Dana Frankfort's works are an interesting combination of the visual and the verbal. Reminiscent of graffiti and street art in her use of simple and concise words, roughly and liberally painted, they seem to literally speak to their audience. This is achieved not only through the use of a word as the subject of the work, but through the application and colours of the paint, causing them to often seem abrupt and dominating. The painterly quality of the works captures the connotations of the words themselves. The stark and monumental letting of Thinker is almost an order rather than a description, the paint applied thickly and forcefully, with conviction. In the repetition of Believe Believe Believe, Frankfort seems to be commenting on the nature of belief itself, as by the end of the word, the pink paint has been applied so liberally that it obscures the final letters, making the canvas hazy and almost unreadable. The pink also seems to blend more with its purple background, it is far less defined and clear cut. The works are thus more considered than the graffiti tags they echo, adding a new depth to the use of the word in such art.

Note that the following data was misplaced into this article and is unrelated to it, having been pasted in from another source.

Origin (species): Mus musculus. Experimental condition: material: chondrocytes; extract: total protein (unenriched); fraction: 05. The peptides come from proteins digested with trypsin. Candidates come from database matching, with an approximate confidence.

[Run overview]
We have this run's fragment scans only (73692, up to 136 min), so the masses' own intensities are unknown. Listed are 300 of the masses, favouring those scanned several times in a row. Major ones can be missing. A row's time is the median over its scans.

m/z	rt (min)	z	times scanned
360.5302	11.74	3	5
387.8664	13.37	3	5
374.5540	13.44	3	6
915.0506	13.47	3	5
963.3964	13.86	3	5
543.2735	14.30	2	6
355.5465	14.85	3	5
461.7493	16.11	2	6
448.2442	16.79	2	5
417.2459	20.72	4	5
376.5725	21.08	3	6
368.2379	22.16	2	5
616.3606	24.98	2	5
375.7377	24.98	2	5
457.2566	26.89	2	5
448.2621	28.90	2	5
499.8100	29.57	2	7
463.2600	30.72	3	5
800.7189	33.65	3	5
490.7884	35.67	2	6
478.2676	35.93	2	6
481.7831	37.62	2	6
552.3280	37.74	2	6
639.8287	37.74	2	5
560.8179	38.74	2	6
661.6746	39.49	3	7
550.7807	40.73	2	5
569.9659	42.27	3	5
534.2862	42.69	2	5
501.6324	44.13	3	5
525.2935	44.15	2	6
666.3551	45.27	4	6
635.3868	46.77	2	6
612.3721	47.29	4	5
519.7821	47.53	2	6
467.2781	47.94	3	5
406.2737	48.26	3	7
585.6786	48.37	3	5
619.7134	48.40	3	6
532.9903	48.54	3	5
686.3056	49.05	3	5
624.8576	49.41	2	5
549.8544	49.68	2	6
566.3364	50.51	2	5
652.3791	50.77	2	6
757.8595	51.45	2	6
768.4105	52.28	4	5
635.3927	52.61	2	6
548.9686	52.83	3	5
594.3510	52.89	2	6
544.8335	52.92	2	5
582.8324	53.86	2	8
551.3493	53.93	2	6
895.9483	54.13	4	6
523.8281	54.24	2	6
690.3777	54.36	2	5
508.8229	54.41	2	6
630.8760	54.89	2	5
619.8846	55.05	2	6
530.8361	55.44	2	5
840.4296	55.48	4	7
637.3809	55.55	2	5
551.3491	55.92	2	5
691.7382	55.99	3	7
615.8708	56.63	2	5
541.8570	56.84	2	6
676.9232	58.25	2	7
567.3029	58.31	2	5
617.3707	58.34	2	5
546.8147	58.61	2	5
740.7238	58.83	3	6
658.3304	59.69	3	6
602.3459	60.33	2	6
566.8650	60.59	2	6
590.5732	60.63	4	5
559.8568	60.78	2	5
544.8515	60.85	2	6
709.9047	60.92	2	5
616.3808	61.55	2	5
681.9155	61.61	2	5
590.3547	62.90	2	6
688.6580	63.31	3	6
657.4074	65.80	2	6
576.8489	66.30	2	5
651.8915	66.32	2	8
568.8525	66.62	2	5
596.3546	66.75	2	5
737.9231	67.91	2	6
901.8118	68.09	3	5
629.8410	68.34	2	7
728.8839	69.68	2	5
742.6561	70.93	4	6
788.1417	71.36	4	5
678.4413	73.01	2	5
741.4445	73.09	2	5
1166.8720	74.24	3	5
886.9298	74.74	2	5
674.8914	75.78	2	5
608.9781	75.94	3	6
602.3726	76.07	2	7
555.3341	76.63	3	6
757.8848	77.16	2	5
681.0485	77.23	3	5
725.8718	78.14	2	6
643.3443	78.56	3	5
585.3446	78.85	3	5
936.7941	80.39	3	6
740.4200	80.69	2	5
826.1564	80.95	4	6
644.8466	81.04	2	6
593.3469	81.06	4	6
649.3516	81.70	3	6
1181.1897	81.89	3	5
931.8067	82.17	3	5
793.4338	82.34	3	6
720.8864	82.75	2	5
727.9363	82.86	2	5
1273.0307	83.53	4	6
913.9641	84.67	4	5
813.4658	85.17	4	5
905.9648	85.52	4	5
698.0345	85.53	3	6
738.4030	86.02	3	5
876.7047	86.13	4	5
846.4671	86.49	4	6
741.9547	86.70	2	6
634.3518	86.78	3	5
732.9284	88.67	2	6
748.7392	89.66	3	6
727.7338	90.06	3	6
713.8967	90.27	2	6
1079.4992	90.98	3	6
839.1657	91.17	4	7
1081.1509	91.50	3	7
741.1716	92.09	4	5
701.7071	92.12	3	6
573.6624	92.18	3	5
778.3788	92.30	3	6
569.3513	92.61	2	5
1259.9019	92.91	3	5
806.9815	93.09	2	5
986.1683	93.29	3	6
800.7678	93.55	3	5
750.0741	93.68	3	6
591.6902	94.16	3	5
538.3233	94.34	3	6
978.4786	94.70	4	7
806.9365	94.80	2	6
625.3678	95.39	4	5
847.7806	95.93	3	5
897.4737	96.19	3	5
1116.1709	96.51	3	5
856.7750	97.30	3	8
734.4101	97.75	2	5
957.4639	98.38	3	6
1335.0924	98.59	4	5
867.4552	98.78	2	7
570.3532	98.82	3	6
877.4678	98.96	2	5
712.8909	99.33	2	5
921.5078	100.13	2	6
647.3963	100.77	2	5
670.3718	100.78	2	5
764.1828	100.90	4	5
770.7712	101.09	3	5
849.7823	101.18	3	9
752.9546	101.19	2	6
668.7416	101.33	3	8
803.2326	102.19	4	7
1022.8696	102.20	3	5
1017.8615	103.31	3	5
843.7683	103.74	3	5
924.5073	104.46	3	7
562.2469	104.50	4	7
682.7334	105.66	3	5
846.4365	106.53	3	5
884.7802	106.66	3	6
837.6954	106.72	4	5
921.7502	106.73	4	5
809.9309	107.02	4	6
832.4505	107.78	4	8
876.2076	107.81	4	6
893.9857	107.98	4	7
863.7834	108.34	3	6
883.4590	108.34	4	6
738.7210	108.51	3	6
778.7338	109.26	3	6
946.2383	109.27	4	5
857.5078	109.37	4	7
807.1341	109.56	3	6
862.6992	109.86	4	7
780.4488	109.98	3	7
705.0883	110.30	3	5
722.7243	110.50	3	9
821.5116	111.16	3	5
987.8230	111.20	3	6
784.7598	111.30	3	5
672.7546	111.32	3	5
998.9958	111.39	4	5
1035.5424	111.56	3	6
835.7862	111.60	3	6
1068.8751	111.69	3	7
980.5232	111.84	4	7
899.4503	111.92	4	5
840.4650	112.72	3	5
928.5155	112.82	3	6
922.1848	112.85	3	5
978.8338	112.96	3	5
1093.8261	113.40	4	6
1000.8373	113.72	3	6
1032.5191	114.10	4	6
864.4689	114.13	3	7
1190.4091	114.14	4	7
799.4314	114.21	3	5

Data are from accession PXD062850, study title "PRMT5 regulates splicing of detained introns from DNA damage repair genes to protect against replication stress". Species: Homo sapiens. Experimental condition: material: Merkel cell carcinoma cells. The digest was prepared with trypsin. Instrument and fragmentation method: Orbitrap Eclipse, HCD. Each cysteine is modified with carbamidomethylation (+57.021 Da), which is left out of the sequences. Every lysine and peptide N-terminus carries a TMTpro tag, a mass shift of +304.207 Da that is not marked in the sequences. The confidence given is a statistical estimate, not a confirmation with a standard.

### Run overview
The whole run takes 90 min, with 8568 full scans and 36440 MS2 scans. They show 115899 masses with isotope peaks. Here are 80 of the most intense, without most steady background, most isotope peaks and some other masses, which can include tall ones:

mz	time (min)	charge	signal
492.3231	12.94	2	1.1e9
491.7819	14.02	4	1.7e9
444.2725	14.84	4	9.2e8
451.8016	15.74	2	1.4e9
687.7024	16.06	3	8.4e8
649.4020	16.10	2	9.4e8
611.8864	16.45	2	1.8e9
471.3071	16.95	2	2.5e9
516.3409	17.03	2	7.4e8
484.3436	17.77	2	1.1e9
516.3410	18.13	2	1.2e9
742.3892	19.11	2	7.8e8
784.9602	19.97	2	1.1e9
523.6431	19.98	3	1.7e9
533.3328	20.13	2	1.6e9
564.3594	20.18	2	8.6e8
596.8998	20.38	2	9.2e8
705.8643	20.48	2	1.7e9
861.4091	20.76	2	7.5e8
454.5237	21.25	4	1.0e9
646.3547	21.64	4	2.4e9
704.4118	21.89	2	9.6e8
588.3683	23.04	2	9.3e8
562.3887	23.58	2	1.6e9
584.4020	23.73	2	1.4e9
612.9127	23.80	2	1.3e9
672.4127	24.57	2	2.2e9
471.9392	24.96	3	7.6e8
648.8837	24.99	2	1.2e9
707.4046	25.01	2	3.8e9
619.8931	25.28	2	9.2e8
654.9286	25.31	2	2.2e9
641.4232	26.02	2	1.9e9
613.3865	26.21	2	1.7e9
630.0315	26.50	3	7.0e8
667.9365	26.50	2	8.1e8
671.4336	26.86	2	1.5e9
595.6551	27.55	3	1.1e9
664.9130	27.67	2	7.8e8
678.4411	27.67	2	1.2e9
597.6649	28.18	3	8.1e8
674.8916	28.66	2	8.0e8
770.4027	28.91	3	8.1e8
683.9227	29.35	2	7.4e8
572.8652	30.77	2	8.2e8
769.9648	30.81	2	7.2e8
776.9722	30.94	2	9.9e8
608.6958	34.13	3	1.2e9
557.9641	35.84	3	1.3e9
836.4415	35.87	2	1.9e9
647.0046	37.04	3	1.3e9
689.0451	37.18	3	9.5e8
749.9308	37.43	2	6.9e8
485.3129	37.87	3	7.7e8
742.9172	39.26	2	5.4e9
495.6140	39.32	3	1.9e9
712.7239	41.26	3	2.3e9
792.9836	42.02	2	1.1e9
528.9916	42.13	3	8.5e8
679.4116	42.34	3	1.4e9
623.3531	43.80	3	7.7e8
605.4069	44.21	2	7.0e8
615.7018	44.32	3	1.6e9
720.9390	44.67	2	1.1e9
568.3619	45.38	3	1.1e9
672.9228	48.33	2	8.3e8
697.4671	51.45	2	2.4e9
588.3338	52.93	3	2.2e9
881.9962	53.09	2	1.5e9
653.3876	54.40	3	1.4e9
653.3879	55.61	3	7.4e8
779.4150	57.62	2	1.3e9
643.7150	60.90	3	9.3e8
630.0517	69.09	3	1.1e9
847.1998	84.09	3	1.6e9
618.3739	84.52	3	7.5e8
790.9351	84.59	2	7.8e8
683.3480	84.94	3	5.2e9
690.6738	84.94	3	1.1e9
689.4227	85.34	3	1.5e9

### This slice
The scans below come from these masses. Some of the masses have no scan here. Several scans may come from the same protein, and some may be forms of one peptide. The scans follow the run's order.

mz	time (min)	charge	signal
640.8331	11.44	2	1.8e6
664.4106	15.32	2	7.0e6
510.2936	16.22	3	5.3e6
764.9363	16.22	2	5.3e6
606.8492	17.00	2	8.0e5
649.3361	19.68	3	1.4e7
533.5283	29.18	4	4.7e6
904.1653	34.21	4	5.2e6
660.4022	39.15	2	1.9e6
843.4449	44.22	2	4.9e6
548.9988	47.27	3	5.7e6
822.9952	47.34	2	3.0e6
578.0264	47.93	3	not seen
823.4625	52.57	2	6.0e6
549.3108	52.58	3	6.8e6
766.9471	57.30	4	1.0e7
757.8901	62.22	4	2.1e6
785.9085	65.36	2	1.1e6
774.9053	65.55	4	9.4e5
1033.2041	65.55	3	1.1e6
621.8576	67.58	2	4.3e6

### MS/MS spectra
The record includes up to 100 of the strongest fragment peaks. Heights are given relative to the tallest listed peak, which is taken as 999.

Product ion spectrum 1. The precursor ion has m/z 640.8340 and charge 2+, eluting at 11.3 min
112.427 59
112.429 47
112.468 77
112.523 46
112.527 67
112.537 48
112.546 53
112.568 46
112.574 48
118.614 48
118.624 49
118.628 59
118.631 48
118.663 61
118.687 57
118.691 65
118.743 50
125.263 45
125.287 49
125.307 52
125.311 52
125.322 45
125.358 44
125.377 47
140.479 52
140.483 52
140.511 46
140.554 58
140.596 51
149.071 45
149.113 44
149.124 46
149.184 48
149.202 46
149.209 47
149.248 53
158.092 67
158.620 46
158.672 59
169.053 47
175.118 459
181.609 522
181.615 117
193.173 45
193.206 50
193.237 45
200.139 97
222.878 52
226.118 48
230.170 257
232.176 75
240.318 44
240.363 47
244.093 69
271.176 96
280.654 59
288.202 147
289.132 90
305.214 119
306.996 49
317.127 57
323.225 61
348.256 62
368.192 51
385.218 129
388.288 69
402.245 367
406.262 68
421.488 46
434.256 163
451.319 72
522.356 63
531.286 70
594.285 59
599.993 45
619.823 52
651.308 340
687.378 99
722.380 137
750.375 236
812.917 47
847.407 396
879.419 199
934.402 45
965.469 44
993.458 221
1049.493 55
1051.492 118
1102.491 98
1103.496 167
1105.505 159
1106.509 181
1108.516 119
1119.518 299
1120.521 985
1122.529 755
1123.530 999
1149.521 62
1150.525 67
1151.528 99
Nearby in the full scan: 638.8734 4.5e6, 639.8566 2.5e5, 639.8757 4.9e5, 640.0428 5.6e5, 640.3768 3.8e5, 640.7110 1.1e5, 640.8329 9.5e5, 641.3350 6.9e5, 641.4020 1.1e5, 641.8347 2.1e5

As a result of overlapping or just sheer scale, the lines and curves of the letters also seem to make shapes, turning the figurative word into an almost abstract combination of forms. The colours which Frankfort use also have a great deal of impact upon this, highlighting or obscuring the outlines of the letters, and are also reminiscent of the works of the famed American colour field painters Morris Louis and Kenneth Noland. Thinker and Believe Believe Believe are therefore interesting examples of contemporary American painting, expanding upon older traditions and adding a painterly depth and heritage to street-style art.